• Informative: Helping us understand the past by telling us what happened, when, and why.
  • Enlightening: Helping us understand the present by comparing it to the past.
  • Inspiring: Helping us develop moral character by learning stories of past heroism and villainy.
  • Supportive: Helping our countries flourish by legitimizing the social order.

In his History of Rome, the ancient Roman writer Livy explained those four goals in a way that eerily foreshadowed America’s current predicament:

My wish is that each reader will pay closest attention to how men lived, what their moral principles were, under what leaders and by what measures our empire was won; then how, as discipline broke down bit by bit, morality at first foundered, subsided in ever-greater collapse and toppled headlong in ruin—until the advent of our own age, in which we can endure neither our vices nor the remedies needed to cure them.

An honest account of the facts is essential, but it’s not enough. To survive, any country must believe that it is good (even if imperfect) and that it deserves to survive. Truthful and inspiring historical stories about the country’s origin, leaders, and ideals provide that foundation. Conversely, stories that are biased and negative tend to undermine the foundation.

Any history book must balance those goals against each other. Some books are unabashedly patriotic, such as Our Island Story in Great Britain and A Patriot’s History of the United States in America. Others are very negatively biased, such as Howard Zinn’s bestselling and influential People’s History of the United States, which depicts the United States from an enemy’s viewpoint, as an unrelenting criminal enterprise of genocide, racism, and exploitation.

McClay’s new textbook Land of Hope, on the other hand, strikes the right balance. It is optimistic without being jingoistic, acknowledging America’s mistakes without reading like a brief for the prosecution. It celebrates America’s achievements, but not uncritically: “celebration and criticism are not necessarily enemies.” And its goals are explicit:

To help us learn . . . the things we must know to become informed, self-aware, and dedicated citizens of the United States of America, capable of understanding and appreciating the nation in which we find ourselves, of carrying out our duties as citizens, including protecting and defending what is best in its institutions and ideals.

The most popular competing textbooks are Jill Lepore’s These Truths and James Fraser’s By the People. McClay’s book eschews Lepore’s globalist glibness and Fraser’s array of textbook-y features. But how does Land of Hope fare by the criteria of good history?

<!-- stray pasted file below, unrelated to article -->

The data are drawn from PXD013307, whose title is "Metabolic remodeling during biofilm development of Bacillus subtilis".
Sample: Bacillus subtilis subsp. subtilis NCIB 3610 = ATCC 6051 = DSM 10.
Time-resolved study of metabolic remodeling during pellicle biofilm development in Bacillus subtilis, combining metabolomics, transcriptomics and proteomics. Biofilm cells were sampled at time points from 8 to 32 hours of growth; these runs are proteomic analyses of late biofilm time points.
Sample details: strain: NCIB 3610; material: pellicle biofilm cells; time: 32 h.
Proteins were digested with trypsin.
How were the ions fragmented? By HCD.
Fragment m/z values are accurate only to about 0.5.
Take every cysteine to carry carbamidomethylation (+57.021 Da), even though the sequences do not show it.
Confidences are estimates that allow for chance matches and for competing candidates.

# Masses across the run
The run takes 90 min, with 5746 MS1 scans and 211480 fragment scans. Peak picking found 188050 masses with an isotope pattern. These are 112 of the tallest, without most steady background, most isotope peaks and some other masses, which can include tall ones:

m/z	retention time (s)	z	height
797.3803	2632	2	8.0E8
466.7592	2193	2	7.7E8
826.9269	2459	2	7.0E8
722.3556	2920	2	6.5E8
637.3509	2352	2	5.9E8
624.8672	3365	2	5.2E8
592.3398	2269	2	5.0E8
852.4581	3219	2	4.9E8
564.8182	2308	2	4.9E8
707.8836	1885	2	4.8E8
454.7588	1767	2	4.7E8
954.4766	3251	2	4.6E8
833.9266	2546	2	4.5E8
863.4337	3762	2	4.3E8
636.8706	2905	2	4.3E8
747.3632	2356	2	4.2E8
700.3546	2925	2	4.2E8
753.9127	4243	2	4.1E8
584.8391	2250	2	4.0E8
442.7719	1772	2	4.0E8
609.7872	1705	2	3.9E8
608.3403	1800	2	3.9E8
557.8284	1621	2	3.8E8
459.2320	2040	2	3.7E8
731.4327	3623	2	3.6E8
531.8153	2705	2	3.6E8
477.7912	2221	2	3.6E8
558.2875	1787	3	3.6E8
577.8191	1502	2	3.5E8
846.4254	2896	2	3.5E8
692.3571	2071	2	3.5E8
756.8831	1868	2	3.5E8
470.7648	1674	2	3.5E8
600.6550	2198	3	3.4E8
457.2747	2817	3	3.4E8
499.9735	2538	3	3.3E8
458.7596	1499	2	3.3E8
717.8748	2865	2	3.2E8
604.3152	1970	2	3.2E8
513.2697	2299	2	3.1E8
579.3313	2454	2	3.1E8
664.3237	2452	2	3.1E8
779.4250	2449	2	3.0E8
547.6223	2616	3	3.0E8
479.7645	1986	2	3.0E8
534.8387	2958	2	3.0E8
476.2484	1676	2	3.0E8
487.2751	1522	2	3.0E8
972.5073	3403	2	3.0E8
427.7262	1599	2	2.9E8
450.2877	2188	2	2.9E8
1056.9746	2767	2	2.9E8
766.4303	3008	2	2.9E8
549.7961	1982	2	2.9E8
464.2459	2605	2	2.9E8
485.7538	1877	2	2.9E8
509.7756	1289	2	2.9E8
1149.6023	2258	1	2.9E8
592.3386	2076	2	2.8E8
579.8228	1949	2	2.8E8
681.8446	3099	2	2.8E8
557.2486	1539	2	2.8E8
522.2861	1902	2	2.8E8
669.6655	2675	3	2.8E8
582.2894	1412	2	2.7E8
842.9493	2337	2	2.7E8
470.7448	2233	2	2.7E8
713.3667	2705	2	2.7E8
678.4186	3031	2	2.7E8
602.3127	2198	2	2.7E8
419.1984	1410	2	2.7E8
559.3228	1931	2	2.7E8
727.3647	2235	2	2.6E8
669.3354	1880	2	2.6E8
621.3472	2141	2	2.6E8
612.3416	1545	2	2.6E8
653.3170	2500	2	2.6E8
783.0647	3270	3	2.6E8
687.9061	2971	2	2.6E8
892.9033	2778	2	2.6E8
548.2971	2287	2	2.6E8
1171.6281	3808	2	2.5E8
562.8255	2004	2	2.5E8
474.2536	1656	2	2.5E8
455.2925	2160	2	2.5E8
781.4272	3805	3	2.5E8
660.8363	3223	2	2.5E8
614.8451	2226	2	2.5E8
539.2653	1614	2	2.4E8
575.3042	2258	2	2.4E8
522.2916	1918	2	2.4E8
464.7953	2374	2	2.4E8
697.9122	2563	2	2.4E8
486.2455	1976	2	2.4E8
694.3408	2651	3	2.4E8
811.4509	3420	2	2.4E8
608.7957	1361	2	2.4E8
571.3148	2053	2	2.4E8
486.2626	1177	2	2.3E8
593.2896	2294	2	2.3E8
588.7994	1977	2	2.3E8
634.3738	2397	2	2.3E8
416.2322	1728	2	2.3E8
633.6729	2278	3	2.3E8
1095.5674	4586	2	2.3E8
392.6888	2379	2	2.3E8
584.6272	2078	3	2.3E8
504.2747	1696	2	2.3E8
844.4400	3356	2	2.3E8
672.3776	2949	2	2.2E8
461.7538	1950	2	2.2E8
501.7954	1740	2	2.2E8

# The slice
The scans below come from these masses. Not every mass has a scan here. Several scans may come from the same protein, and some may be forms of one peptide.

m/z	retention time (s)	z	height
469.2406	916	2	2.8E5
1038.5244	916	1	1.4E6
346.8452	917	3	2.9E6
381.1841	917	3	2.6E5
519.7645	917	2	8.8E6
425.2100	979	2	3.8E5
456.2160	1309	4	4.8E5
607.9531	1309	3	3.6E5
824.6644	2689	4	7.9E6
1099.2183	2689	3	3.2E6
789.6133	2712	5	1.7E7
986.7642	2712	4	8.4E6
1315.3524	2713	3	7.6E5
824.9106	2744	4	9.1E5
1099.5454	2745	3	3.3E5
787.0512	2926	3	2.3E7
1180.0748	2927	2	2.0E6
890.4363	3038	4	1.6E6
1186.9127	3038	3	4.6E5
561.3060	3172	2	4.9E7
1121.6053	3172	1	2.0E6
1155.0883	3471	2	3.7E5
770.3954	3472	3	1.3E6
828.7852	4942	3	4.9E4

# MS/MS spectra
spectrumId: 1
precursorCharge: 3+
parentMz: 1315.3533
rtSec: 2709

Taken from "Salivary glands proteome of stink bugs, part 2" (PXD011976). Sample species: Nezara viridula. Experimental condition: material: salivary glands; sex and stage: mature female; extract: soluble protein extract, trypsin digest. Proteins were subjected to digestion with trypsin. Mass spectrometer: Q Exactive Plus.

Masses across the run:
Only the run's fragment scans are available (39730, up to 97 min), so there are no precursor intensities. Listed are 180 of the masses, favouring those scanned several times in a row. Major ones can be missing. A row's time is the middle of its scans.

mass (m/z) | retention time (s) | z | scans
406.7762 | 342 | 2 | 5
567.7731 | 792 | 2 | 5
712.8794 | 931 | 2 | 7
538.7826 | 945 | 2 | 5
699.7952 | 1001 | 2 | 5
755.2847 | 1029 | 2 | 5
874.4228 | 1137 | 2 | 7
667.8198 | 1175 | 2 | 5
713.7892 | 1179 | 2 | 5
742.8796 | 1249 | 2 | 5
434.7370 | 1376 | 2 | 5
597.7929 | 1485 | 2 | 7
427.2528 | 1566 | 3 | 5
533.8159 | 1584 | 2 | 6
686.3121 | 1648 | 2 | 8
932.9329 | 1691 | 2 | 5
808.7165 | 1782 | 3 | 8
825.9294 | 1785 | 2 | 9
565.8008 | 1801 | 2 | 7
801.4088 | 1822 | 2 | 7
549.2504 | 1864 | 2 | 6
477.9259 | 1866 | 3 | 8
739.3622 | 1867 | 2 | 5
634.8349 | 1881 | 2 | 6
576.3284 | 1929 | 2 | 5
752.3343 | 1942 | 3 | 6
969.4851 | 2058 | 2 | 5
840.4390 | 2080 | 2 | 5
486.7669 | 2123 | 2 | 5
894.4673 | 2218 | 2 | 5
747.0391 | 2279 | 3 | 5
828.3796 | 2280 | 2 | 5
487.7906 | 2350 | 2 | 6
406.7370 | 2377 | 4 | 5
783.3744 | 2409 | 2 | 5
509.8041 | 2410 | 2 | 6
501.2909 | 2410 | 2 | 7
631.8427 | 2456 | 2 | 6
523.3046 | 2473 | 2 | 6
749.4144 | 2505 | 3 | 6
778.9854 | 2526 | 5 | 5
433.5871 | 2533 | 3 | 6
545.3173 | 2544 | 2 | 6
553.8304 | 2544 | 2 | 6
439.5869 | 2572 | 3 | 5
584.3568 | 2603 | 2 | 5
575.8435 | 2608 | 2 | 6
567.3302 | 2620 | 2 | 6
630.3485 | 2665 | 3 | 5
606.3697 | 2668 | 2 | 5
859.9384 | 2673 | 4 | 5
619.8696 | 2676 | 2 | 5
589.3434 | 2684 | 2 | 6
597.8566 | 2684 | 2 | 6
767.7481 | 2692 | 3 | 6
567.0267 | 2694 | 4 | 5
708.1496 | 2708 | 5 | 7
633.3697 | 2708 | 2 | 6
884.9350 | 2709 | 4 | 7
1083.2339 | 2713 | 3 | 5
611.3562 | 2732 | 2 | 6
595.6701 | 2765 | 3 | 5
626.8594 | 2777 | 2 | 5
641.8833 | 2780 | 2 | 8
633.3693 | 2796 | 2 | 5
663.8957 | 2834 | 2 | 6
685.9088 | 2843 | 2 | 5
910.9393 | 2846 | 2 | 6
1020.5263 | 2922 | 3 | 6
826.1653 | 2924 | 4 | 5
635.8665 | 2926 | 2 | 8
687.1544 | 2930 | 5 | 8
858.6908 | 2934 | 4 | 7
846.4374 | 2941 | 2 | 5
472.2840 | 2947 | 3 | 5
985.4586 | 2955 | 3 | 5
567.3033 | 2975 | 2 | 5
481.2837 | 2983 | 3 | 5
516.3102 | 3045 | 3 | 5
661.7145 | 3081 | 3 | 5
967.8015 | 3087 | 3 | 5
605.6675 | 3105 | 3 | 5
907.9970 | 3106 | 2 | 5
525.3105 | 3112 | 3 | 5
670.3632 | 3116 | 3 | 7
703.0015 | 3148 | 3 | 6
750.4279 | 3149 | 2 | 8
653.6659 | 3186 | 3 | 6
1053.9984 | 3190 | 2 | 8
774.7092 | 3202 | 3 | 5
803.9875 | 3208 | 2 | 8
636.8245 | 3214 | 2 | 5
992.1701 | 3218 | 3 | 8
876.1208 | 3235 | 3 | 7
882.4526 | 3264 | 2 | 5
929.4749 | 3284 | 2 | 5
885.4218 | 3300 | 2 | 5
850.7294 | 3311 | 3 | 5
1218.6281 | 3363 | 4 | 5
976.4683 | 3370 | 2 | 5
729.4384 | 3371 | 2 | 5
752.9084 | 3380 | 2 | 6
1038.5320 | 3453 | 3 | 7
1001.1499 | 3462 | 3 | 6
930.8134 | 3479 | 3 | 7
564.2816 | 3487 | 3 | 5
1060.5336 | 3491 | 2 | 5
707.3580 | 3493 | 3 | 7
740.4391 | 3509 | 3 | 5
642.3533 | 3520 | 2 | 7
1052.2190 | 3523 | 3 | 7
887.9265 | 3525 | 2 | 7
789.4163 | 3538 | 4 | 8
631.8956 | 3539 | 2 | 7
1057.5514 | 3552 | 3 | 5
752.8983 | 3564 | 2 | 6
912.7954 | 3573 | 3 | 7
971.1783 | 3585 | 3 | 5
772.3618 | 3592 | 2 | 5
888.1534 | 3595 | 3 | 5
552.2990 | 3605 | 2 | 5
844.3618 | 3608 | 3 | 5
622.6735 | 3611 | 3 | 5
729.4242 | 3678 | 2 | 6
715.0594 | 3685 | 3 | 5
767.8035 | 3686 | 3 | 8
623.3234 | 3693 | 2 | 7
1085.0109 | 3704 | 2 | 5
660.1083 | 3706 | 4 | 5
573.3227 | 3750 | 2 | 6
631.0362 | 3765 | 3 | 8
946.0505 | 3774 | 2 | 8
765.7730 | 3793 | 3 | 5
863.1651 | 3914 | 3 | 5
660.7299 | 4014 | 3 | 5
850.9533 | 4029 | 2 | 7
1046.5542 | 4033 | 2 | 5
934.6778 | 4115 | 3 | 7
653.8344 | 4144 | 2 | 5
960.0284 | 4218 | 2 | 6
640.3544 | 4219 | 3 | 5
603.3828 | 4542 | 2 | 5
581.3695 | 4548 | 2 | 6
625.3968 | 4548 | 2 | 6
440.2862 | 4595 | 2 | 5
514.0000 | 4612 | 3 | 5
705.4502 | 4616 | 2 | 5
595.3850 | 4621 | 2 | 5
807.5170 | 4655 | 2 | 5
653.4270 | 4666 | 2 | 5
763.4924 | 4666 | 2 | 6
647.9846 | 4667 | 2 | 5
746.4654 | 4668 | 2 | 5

It Is Informative

Land of Hope gives an accurate account of America’s history that is undistorted by the selective emphasis and omission found in other textbooks. One key piece of evidence comes in McClay’s description of the U.S. Constitution, which:

… is not, for the most part, a document filled with soaring rhetoric and high-sounding principles. Instead, it is a somewhat dry and functional document laying out a complex system of boundaries, markers, and rules of engagement, careful divisions of function and power that provide the means by which conflicts that are endemic and inevitable to us, and to all human societies, can be both expressed and contained; tamed; rendered harmless, even beneficial. Unlike the Declaration of Independence, the Constitution’s spirit is undeclared, unspoken; it would be revealed not through words but through actions.

Implicit in McClay’s description is that the United States was influenced but not formed by Enlightenment rationalism. The Founders had studied the history of failed republics to learn what worked and what didn’t. And they were the heirs of a British legal and social tradition from which they learned that well-informed pragmatism was wiser than well-intentioned rhetoric.

Napoleon Bonaparte had dismissed England as “a nation of shopkeepers,” preoccupied with the practical issues of life instead of lofty ideals. Napoleon was wrong, and the British defeated him. The lofty ideals that led to the horror of the French Revolution had mostly been avoided in America by a Constitution designed for practical issues. McClay highlights that fact.

It Is Enlightening

Learning about our history reveals that many current quandaries are neither new nor unique. President Trump’s alternating use of provocation and conciliation seems strange until we learn that earlier presidents (like many world leaders) used the same strategy. McClay describes how Abraham Lincoln followed a similar path:

His initial thinking began to emerge more clearly in his eloquent First Inaugural Address on March 4, 1861. Its tone was, in the main, highly conciliatory. The South, he insisted, had nothing to fear from him . . . But secession was another matter. Lincoln was crystal clear about that: it would not be tolerated.